The reports say that, in addition to undermining all of the mainstream cryptographic software used to protect online commerce, the NSA has been "collaborating with technology companies in the United States and abroad to build entry points into their products". These reports have, needless to say, been strenuously denied by the companies, such as Cisco, that make this networking kit. Perhaps the NSA omitted to tell DARPA what it was up to? In the meantime, I hear that some governments have decided that their embassies should no longer use electronic communications at all, and are returning to employing couriers who travel the world handcuffed to locked dispatch cases. We're back to the future, again.
politics  backdoors  snowden  snooping  networking  cisco  nsa  gchq 
october 2013 by jm
Reverse Engineering a D-Link Backdoor
Using the correct User-Agent: string, all auth is bypassed on several released models of D-Link and Planex routers. Horrific fail by D-Link
d-link  security  backdoors  authorization  reversing  planex  networking  routers 
october 2013 by jm
RSA warns developers not to use RSA products
In case you're missing the story here, Dual_EC_DRBG (which I wrote about yesterday) is the random number generator voted most likely to be backdoored by the NSA. The story here is that -- despite many valid concerns about this generator -- RSA went ahead and made it the default generator used for all cryptography in its flagship cryptography library. The implications for RSA and RSA-based products are staggering. In a modestly bad but by no means worst case, the NSA may be able to intercept SSL/TLS connections made by products implemented with BSafe.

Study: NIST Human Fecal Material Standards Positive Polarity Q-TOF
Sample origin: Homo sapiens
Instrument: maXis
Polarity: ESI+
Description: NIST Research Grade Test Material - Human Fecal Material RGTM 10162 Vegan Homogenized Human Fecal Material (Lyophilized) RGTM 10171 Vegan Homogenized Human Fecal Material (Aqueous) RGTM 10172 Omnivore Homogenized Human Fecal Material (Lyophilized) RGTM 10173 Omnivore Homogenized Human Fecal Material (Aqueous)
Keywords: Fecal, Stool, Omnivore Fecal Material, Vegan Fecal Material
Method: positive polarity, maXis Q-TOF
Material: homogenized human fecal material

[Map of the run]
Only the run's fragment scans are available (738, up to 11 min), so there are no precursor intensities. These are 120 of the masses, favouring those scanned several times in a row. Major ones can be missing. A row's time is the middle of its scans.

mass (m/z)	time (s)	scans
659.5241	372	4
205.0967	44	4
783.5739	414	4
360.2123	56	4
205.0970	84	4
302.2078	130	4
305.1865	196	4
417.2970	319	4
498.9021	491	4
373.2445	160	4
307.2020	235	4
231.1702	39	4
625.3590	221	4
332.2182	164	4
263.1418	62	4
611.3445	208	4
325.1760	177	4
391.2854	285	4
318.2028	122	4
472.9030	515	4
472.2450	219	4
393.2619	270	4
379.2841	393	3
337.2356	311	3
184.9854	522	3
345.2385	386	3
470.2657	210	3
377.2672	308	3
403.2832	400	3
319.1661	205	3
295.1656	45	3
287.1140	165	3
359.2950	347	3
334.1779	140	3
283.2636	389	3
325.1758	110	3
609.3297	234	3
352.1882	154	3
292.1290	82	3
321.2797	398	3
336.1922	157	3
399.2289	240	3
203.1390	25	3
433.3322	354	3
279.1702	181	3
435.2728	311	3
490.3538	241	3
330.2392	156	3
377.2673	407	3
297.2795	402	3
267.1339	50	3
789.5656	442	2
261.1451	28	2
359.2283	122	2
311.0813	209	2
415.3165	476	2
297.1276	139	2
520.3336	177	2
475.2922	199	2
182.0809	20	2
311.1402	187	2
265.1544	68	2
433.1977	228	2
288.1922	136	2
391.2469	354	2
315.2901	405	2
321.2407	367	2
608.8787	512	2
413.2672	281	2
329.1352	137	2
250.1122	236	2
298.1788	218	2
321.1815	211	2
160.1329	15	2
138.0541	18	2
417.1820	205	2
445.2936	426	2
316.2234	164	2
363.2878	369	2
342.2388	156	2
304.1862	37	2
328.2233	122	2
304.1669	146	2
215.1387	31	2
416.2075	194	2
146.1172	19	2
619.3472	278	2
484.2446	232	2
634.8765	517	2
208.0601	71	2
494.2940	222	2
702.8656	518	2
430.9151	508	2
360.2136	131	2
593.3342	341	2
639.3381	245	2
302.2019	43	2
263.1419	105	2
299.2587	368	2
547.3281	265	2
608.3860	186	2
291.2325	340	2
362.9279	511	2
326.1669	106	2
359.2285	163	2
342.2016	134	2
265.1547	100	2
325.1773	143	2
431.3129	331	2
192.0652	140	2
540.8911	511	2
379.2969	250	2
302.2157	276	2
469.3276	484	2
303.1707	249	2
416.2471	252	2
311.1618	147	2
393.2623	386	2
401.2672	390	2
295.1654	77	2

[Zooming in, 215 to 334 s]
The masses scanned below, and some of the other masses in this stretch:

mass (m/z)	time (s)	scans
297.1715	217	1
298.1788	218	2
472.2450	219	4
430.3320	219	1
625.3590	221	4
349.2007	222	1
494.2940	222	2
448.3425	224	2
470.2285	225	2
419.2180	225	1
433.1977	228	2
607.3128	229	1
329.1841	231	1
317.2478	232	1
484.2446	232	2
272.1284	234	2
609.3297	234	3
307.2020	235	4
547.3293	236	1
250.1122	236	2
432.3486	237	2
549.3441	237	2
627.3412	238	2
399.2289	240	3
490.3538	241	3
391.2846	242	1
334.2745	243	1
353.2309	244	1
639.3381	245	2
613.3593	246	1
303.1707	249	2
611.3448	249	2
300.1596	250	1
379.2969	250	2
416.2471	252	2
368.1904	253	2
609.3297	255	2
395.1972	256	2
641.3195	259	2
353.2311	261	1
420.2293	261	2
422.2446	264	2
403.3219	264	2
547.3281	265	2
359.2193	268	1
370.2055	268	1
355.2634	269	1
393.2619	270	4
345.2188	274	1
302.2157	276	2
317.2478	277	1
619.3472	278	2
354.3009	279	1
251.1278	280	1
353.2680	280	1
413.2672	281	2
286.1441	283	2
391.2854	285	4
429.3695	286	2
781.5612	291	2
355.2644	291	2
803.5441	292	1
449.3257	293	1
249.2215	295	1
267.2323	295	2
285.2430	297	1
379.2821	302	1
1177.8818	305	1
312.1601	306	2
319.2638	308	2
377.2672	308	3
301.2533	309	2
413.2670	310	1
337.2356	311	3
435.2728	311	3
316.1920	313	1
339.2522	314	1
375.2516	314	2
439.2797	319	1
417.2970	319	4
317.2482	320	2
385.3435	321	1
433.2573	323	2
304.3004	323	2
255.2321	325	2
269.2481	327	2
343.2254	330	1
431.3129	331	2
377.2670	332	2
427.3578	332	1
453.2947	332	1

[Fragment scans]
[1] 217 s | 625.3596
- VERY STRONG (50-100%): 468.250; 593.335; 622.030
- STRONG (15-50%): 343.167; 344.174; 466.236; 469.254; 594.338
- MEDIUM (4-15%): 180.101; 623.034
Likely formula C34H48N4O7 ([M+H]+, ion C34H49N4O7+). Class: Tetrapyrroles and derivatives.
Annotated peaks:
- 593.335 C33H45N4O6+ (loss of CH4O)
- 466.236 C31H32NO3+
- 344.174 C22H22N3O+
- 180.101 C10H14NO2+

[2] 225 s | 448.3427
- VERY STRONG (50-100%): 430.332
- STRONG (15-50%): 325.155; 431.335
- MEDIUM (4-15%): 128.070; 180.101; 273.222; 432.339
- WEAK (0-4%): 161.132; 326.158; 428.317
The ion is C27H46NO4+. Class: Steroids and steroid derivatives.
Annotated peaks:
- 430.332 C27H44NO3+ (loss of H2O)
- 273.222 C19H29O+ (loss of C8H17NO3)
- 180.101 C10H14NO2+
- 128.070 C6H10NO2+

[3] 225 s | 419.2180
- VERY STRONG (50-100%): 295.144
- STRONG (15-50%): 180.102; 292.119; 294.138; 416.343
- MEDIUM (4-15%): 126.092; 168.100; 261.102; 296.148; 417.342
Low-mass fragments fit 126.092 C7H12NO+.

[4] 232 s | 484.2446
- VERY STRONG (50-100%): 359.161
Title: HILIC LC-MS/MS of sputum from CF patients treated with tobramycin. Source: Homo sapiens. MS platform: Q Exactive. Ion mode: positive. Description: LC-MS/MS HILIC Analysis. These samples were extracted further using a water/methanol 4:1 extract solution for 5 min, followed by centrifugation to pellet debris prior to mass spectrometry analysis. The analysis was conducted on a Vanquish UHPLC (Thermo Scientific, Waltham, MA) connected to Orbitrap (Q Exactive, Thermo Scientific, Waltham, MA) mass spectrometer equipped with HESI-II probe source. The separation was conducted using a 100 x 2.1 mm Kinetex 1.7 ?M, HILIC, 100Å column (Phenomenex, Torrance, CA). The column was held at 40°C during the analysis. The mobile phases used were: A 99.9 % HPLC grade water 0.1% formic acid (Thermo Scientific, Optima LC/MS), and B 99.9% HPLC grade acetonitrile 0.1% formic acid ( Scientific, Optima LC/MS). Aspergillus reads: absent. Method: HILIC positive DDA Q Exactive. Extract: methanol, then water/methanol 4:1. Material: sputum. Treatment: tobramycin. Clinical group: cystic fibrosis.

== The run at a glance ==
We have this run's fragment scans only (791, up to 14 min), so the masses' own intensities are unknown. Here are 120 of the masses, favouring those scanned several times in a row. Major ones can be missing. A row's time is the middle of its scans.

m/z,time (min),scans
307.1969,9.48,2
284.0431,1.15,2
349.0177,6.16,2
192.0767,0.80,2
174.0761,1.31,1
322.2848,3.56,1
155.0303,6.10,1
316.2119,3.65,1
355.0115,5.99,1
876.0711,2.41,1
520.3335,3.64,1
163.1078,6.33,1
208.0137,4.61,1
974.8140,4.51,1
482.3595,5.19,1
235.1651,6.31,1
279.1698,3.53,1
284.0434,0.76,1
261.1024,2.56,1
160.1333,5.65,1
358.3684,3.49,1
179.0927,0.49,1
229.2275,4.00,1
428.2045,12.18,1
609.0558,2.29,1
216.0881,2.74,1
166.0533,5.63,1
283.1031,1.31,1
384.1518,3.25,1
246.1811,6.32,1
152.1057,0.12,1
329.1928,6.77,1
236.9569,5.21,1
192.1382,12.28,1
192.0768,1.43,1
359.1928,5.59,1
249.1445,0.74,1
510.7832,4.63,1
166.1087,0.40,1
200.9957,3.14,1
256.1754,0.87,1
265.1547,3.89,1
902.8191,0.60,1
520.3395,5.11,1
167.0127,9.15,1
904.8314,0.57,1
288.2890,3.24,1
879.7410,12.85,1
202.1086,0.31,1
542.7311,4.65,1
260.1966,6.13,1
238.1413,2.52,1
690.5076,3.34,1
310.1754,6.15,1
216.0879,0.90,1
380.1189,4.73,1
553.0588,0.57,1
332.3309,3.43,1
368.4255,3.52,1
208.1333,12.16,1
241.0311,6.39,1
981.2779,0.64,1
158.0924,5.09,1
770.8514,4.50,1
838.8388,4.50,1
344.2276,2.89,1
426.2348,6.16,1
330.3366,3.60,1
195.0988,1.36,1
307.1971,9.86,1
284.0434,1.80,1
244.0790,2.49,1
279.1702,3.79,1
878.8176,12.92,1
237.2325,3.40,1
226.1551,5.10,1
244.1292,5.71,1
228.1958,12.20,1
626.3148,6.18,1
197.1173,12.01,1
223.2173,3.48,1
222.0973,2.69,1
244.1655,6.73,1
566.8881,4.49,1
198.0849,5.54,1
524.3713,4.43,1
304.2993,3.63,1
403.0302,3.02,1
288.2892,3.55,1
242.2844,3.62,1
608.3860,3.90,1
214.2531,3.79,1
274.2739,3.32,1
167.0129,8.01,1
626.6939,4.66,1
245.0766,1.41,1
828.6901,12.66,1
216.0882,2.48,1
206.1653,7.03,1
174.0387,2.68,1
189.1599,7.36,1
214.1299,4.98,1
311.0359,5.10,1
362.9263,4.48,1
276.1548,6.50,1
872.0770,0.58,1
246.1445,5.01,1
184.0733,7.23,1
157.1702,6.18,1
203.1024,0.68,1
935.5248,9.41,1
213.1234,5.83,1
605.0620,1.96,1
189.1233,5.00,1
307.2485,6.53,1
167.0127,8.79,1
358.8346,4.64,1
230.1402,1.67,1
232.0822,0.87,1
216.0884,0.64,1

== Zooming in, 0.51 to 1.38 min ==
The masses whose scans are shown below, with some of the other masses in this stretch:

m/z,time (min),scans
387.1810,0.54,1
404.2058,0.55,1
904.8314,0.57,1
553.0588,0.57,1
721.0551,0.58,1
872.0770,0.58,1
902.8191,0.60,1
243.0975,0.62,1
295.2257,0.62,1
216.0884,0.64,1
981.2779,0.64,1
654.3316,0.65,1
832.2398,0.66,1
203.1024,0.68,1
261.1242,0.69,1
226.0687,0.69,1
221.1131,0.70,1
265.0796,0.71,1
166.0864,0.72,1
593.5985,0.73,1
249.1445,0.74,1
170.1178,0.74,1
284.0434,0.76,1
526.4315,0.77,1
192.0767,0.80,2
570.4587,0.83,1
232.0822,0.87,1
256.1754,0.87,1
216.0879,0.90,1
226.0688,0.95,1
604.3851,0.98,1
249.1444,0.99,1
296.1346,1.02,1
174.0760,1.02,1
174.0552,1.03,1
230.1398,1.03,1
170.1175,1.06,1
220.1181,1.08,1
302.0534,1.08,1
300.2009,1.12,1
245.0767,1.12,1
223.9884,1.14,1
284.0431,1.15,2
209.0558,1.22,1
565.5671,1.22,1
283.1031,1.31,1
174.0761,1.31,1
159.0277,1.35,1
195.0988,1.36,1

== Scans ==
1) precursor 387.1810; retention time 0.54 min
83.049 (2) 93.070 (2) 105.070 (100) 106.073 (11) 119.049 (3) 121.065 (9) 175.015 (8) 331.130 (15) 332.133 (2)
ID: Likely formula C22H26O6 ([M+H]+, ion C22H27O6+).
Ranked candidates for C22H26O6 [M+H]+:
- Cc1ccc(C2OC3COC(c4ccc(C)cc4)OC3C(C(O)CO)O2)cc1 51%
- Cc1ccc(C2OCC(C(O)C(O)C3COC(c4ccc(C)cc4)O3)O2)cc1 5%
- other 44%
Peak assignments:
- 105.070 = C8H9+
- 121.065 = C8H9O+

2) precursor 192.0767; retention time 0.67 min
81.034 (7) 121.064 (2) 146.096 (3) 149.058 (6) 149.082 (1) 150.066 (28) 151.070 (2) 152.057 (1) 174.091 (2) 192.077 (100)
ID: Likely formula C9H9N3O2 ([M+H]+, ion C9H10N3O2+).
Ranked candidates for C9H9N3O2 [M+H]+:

bsafe  rsa  crypto  backdoors  nsa  security  dual_ec_drbg  rngs  randomness 
september 2013 by jm
Breakthrough silicon scanning discovers backdoor in military chip [PDF]
Wow, I'd missed this:

This paper is a short summary of the first real world detection of a backdoor in a military grade FPGA. Using an innovative patented technique we were able to detect and analyse in the first documented case of its kind, a backdoor inserted into the Actel/Microsemi ProASIC3 chips for accessing FPGA configuration. The backdoor was
found amongst additional JTAG functionality and exists on the silicon itself, it was not present in any firmware loaded onto the chip. Using Pipeline Emission Analysis (PEA), our pioneered technique, we were able to extract the secret key to activate the backdoor, as well as other security keys such as the AES and the Passkey. This way an attacker can extract all the configuration data from the chip, reprogram crypto and access keys, modify low-level silicon features, access unencrypted configuration bitstream or permanently damage the device. Clearly this
means the device is wide open to intellectual property (IP) theft, fraud, re-programming as well as reverse engineering of the design which allows the introduction of a new backdoor or Trojan. Most concerning, it is
not possible to patch the backdoor in chips already deployed, meaning those using this family of chips have to accept the fact they can be easily compromised or will have to be physically replaced after a redesign of the silicon itself.
chips  hardware  backdoors  security  scanning  pea  jtag  actel  microsemi  silicon  fpga  trojans 
july 2013 by jm
Backdoor Allegations regarding OpenBSD IPSEC
'It is alleged that some ex-developers (and the company<br />
they worked for) accepted US government money to put backdoors into [the OpenBSD] network stack, in particular the IPSEC stack. Around 2000-2001'
openbsd  wow  ipsec  backdoors  fbi  nsa  us-politics  open-source  networking  security  from delicious
december 2010 by jm

Copy this bookmark:



description:


tags: